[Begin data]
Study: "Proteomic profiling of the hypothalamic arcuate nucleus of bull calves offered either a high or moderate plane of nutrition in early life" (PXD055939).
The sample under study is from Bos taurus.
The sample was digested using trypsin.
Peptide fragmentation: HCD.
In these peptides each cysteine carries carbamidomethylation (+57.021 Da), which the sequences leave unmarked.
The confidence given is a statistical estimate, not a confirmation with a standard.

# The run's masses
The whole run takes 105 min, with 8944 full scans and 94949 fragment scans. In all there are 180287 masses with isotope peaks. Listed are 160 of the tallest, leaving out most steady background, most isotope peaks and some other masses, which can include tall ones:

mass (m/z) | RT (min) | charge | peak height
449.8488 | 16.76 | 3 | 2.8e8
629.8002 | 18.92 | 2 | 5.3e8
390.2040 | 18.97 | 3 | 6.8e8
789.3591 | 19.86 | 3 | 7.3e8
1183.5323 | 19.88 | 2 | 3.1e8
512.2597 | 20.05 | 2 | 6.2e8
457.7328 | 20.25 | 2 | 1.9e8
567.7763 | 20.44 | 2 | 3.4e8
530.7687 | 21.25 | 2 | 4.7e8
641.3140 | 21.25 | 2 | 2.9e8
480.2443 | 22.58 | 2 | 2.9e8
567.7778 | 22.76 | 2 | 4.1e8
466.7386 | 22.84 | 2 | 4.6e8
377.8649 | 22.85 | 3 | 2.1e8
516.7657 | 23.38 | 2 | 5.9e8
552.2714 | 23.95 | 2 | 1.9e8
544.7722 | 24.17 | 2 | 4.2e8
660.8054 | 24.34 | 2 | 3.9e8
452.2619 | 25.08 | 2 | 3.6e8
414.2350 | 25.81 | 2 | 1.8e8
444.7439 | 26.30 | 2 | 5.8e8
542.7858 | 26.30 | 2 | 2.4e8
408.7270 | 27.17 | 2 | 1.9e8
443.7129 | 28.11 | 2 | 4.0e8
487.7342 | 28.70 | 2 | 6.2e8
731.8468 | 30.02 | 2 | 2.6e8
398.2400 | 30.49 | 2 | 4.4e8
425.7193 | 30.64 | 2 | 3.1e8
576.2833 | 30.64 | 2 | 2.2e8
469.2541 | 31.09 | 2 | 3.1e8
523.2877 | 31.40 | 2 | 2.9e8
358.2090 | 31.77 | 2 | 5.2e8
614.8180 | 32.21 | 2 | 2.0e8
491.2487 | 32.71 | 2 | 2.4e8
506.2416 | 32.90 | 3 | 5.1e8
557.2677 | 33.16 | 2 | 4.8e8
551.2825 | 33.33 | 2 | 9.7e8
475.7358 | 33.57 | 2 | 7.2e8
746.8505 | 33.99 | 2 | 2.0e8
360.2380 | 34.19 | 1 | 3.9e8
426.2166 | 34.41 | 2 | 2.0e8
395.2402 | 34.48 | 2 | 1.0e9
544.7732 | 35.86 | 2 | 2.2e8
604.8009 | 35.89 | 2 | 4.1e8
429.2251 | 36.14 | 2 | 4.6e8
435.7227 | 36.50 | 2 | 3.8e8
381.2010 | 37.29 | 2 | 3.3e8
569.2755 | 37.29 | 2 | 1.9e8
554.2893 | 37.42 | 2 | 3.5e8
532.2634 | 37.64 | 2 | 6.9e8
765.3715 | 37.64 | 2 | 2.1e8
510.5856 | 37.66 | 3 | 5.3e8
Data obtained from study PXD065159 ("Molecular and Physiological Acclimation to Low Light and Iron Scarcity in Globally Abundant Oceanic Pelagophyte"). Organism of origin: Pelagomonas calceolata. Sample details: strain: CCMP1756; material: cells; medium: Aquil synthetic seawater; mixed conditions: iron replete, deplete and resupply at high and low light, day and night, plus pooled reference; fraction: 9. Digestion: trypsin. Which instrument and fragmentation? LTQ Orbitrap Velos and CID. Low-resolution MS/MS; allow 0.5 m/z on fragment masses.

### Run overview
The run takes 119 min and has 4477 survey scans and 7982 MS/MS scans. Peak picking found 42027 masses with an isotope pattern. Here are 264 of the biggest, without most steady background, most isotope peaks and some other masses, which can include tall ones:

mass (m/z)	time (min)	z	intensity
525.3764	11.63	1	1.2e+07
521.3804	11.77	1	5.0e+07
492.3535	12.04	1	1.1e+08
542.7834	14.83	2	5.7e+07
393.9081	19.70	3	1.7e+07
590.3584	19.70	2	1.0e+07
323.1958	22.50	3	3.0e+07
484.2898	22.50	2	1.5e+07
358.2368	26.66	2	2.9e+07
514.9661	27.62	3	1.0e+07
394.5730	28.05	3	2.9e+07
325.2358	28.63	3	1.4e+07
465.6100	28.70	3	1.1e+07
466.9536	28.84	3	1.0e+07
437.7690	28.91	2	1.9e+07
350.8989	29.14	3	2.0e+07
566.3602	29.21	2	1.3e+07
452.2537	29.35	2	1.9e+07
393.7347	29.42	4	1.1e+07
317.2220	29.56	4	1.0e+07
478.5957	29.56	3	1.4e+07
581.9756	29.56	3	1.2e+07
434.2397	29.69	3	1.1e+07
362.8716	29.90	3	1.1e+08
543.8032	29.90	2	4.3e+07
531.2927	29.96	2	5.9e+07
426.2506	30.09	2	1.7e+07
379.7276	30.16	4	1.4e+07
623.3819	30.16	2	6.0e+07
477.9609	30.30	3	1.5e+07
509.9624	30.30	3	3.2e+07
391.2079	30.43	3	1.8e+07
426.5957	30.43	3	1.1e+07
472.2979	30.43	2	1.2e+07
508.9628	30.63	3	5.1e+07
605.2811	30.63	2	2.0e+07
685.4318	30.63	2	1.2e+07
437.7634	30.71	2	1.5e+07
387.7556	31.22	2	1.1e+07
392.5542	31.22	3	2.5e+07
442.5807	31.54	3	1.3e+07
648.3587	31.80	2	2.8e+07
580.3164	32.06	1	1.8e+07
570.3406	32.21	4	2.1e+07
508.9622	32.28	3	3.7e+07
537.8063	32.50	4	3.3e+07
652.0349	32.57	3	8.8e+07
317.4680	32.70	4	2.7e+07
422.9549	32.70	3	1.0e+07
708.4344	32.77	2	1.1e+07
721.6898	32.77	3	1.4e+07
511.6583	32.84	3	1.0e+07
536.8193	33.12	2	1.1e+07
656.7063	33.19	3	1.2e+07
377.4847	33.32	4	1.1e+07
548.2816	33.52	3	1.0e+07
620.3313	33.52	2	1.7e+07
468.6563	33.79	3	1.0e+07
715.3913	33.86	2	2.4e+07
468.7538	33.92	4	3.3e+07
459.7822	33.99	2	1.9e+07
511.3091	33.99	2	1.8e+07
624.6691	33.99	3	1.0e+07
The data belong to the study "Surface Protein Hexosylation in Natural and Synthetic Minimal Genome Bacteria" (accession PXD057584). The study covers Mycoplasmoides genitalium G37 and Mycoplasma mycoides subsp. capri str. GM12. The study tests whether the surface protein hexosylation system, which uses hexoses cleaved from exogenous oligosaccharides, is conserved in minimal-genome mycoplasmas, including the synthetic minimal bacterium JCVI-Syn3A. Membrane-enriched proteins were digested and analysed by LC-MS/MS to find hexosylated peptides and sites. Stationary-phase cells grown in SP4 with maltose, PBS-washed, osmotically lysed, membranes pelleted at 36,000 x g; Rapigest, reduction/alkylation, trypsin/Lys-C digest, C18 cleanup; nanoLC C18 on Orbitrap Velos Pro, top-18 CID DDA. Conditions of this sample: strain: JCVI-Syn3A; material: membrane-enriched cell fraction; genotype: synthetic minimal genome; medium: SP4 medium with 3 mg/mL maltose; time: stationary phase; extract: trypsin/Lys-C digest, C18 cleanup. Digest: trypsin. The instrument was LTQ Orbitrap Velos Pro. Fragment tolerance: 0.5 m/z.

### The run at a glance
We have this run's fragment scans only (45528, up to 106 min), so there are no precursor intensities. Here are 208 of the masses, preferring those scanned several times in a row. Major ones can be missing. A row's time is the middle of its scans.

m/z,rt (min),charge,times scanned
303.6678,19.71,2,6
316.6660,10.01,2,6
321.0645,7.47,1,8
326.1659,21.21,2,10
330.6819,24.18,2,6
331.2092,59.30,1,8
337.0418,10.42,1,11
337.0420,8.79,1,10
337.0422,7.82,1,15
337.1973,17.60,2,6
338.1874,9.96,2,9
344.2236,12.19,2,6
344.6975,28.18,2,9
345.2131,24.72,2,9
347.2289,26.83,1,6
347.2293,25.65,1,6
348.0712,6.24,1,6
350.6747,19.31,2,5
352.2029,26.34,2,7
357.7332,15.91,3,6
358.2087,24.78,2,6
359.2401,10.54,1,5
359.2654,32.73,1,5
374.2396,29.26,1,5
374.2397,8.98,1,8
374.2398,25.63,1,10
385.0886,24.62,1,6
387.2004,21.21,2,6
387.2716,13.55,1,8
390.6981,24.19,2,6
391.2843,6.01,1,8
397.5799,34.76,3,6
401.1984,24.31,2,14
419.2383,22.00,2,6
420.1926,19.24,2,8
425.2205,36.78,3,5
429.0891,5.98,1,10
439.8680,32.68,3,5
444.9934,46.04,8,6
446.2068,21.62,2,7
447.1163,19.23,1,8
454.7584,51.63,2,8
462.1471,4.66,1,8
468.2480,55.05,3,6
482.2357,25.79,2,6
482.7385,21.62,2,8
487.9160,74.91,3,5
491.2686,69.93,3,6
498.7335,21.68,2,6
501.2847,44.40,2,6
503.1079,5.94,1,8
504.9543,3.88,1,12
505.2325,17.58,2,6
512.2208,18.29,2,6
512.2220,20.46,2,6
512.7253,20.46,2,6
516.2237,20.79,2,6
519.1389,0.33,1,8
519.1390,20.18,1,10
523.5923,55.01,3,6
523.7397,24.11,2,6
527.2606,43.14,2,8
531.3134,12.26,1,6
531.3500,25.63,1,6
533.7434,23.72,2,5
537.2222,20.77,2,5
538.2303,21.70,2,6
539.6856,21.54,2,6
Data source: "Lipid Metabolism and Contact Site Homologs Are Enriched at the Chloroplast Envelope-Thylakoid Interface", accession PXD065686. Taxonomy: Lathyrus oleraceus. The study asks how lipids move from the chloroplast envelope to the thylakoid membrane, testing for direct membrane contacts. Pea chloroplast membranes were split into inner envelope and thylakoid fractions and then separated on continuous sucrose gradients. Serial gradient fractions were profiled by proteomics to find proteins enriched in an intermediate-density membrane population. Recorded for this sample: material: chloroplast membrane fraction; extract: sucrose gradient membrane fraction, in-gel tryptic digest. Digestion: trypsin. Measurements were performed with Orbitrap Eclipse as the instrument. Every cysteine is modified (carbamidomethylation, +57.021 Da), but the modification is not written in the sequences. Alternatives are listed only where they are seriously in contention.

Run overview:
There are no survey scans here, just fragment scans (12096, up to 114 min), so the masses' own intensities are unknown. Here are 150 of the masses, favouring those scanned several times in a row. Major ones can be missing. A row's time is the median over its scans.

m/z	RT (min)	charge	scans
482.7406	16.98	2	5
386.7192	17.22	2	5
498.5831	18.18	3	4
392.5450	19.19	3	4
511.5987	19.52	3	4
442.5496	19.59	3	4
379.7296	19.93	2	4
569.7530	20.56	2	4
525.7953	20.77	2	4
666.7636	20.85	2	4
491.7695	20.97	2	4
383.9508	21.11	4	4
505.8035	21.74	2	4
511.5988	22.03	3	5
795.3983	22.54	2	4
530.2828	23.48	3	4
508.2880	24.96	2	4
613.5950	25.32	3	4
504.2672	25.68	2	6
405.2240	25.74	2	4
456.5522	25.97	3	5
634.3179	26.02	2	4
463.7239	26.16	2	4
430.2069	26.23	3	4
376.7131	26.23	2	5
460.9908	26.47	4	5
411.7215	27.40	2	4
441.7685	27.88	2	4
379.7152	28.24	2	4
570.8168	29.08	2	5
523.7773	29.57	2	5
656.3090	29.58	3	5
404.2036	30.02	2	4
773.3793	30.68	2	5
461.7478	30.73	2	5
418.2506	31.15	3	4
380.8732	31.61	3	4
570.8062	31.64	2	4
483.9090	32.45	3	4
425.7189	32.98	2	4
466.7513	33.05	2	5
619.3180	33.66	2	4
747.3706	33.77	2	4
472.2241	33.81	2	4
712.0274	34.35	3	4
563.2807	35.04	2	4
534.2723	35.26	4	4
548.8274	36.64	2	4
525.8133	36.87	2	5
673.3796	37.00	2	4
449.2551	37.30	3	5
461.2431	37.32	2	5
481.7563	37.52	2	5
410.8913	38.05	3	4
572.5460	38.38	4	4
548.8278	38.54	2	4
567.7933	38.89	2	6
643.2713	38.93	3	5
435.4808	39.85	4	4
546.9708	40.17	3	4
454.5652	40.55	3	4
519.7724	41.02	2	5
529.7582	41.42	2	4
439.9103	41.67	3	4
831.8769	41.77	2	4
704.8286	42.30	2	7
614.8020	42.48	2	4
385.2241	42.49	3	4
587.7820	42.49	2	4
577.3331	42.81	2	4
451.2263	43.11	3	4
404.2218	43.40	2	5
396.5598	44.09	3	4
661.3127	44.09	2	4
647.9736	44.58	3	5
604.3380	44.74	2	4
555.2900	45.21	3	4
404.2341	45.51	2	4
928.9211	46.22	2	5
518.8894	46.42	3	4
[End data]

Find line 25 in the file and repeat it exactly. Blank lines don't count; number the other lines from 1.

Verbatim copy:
552.2714 | 23.95 | 2 | 1.9e8